K-G claim they have a large false negative rate, that many responders [Page 1440] who actually did use a gun in self-defense in the past year forgot to report it on their survey. K-G offer no compelling evidence as to why many people should forget such a recent memorable event. The crucial point, though, is that the Sensitivity rate (the problem of false negatives) is almost irrelevant concerning the accuracy of the K-G results. It is the Specificity rate (the problem of false positives) that really matters for rare events. When estimating very rare events for which there is a positive social desirability response bias, the number of false positives almost inevitably will be far larger than the number of false negatives.
Reliability in surveys refers to the reproducibility of results. K-G claim that we should accept their findings as accurate because their results are consistent with those of other private surveys while the NCVS estimates are not.
[O]ne might suppose that the gross inconsistency of the NCVS-based estimates with all other known estimates, each derived from sources with no known flaws even remotely substantial enough to account for nine-to-one, or more, discrepancies, would be sufficient to persuade any serious scholar that the NCVS estimates are unreliable. 
The K-G arguments about the reliability of the private surveys compared to the NCVS surveys are misleading and largely irrelevant. Leaving aside the issue of whether or not the results of the private surveys are really consistent, three facts need to be understood: (1) if all these private surveys were combined, including the K-G survey, they would not be half the size of a single National Crime Victimization Survey; (2) the NCVS is not just one survey, but is given every six months. No one has ever claimed that the results from the various NCVS are inconsistent; and (3) consistency of findings is irrelevant when the methodology among all the private surveys is similar and when that methodology is biased toward substantially overestimating the event in question.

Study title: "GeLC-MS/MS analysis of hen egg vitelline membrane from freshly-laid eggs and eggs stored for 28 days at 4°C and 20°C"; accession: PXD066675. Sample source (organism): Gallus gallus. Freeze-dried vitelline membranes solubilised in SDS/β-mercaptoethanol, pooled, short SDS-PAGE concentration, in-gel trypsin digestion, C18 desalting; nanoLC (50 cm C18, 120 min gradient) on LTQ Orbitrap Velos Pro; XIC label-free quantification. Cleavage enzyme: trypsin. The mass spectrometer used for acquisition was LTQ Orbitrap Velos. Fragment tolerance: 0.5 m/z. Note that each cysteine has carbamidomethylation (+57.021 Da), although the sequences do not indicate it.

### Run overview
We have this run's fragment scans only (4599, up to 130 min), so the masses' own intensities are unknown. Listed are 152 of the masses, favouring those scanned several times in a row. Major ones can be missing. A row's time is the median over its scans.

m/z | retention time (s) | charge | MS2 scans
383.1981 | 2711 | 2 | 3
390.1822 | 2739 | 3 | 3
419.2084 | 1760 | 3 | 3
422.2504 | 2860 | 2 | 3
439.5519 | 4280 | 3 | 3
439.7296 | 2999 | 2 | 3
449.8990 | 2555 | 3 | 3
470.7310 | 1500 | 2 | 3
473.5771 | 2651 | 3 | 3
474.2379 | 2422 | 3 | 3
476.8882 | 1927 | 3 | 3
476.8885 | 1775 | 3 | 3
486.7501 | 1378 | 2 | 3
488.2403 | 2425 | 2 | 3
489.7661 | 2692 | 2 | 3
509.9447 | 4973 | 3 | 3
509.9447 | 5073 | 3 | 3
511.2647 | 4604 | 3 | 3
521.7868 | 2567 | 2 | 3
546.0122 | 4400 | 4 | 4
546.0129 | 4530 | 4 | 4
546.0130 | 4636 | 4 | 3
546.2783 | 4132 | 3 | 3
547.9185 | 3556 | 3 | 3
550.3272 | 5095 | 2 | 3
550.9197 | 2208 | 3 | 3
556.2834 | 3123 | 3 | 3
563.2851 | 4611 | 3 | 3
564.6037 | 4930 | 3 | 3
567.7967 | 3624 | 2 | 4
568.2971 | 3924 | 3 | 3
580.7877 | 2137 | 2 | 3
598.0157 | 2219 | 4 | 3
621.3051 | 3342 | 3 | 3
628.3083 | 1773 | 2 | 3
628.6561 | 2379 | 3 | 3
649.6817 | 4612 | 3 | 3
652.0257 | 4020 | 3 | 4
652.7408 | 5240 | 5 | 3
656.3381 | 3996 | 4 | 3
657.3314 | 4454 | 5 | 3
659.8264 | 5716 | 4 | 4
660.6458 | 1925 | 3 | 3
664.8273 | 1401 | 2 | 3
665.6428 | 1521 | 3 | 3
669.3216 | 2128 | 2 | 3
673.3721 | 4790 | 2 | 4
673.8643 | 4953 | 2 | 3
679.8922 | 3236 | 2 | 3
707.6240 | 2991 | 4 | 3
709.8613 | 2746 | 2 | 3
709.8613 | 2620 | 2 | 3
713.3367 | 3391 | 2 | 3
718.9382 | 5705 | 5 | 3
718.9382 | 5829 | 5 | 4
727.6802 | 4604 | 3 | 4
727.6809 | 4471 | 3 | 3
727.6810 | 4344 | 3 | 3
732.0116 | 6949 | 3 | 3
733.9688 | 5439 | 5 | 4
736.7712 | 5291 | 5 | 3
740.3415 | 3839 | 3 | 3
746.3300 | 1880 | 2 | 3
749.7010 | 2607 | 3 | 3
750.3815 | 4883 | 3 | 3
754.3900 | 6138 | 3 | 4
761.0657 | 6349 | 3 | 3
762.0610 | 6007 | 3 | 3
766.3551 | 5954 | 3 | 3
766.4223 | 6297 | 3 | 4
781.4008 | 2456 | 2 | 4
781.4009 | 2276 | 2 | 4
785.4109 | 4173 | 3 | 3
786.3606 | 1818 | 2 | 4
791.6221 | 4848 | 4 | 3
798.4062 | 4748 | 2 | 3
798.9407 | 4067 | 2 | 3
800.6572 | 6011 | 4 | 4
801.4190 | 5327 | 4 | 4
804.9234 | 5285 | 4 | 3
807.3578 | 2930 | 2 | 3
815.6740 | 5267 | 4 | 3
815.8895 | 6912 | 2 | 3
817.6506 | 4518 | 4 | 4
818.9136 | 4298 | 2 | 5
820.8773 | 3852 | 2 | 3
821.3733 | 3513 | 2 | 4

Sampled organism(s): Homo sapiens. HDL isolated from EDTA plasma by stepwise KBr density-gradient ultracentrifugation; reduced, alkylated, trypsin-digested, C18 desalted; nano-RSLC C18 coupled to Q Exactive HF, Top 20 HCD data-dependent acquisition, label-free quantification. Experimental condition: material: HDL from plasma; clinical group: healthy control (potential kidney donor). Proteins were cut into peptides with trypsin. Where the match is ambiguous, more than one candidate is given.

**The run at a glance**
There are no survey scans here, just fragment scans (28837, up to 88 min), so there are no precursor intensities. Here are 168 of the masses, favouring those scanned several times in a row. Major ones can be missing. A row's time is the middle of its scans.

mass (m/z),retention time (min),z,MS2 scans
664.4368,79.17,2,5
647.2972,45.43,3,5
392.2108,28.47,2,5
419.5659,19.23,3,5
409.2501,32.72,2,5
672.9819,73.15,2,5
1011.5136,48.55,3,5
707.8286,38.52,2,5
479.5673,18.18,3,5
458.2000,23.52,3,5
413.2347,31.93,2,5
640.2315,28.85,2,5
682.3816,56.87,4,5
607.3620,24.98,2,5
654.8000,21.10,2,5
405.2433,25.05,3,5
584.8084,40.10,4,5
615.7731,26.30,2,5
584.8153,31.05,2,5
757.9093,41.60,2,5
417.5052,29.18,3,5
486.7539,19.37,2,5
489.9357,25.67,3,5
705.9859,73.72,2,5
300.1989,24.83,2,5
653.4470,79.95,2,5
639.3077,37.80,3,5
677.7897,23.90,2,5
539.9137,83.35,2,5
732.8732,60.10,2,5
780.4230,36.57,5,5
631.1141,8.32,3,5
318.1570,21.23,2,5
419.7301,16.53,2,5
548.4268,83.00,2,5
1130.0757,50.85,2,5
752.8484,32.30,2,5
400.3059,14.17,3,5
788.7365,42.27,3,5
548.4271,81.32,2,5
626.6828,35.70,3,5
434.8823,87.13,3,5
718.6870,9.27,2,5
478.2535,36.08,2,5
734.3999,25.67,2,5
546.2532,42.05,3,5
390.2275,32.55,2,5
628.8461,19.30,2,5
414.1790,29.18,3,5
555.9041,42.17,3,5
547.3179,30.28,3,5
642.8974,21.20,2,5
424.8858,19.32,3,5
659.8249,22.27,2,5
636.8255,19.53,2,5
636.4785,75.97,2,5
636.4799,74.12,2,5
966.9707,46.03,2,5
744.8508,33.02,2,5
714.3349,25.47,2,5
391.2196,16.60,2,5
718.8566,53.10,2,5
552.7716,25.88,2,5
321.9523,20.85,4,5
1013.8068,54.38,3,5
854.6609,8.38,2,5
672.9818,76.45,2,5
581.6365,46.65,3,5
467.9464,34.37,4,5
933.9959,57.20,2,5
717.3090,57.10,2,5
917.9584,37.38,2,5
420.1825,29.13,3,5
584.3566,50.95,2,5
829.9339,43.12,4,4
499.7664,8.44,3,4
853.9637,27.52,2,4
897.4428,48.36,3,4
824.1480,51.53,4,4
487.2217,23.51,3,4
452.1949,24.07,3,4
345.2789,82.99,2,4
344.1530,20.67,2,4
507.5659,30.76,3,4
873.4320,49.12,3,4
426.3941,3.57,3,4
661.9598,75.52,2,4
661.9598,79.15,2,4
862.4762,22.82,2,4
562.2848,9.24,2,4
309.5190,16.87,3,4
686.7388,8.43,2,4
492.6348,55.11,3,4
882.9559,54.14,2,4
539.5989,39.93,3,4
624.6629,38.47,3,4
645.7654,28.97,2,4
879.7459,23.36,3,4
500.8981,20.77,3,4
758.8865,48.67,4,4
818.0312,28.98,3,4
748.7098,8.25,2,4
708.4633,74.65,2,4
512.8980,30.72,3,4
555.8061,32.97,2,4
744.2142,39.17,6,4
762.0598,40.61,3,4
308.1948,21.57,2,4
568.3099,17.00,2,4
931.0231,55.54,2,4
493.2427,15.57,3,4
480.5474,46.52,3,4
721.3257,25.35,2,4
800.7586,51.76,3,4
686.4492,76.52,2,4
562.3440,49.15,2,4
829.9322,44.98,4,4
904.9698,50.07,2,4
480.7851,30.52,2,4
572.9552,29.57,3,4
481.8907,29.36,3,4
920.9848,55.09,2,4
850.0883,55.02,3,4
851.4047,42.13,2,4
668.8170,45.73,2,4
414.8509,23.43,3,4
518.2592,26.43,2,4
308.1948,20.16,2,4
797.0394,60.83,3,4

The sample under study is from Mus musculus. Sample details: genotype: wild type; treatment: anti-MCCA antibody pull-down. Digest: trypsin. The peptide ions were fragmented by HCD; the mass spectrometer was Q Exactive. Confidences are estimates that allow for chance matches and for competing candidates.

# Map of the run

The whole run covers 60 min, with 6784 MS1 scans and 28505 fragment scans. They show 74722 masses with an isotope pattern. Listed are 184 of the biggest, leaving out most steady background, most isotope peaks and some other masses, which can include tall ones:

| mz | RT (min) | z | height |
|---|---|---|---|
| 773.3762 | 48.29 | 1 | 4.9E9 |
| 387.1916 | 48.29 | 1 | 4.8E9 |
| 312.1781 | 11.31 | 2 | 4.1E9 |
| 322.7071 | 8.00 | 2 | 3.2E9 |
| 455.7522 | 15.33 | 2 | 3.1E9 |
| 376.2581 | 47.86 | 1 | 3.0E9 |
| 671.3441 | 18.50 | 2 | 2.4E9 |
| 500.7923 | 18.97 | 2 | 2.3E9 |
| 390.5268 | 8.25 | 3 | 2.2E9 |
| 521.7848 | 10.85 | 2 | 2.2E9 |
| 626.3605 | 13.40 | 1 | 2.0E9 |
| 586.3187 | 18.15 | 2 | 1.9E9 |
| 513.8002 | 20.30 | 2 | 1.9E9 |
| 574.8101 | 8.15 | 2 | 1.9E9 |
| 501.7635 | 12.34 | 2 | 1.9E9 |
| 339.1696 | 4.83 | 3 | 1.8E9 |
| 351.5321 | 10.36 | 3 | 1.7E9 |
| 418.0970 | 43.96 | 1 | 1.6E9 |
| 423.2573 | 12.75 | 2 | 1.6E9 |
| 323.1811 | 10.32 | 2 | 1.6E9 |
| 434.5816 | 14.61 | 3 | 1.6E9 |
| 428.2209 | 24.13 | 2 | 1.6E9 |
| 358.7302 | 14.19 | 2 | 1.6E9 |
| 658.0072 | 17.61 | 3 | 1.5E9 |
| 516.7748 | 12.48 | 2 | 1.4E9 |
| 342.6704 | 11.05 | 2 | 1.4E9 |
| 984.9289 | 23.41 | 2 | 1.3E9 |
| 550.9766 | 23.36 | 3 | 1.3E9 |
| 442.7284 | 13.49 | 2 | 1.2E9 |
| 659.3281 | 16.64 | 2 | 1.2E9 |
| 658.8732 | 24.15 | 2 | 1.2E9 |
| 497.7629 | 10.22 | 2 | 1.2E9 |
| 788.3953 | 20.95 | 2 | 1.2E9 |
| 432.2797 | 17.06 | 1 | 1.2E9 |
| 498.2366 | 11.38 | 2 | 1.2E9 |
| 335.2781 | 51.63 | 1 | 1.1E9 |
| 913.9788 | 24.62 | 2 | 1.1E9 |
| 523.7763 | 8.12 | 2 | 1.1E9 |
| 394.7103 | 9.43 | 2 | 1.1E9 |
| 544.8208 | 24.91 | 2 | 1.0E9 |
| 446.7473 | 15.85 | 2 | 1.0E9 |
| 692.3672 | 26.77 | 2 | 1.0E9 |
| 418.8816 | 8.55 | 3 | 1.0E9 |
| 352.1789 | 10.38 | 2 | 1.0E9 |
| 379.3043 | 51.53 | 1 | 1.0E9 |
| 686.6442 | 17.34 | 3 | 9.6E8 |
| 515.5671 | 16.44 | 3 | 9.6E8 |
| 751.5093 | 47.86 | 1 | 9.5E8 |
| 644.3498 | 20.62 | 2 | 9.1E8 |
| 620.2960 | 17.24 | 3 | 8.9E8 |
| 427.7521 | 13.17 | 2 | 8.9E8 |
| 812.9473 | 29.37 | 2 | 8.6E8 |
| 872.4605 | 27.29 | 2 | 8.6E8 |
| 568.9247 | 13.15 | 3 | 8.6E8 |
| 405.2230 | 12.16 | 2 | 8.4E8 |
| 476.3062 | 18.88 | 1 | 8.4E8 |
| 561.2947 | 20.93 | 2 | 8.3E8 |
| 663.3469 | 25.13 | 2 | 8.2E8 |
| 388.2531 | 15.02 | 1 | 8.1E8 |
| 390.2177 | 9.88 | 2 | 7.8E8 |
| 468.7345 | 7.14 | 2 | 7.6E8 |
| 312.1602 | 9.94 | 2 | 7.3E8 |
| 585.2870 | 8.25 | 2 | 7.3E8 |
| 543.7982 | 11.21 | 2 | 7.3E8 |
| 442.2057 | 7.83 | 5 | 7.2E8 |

K-G argue that "[t]he strongest evidence that a measurement is inaccurate is that it is inconsistent with many other independent measurements or observations of the same phenomenon; indeed, some would argue that this is ultimately the only way of knowing that a measurement is wrong."  However, reproducing the same result over and over with the same flawed measurement tool does not provide much evidence about anything. The best way of knowing that a measurement is wrong is that it does not correspond to reality. Thus, we [Page 1441] should not accept as fact that men have intercourse with women far more often than women have intercourse with men simply because surveys consistently report such a result. 
IX. External Validity
We expect that the number of false positives in the K-G survey will vastly exceed the number of false negatives. Therefore, if the survey findings are to be considered accurate, we need some strong evidence of external validity, rather than mere consistency with other surveys using the same methodology. However, all reality checks indicate that the K-G victimization and gun use results are highly exaggerated.
In his analyses, Kleck often uses the NCVS victimization data, which he sees as the gold standard for estimates of crime victimization in the United States. The NCVS "survey instrument has been carefully refined and evaluated over the years to do as good a job as possible in getting people to report illegal things which other people have done to them." 
The K-G survey estimates of victimization rates are far higher than the NCVS victimization results, indicating a substantial problem of telescoping of events. For example, in the K-G survey, 2.5% of U.S. adults report being robbery victims in the past year. That corresponds to 5 million robberies. But NCVS results show only 1.2 million attempted or completed robberies in 1992.  The victimization rate was 0.6% for individuals 12 years and older, and only 1% of households were victimized.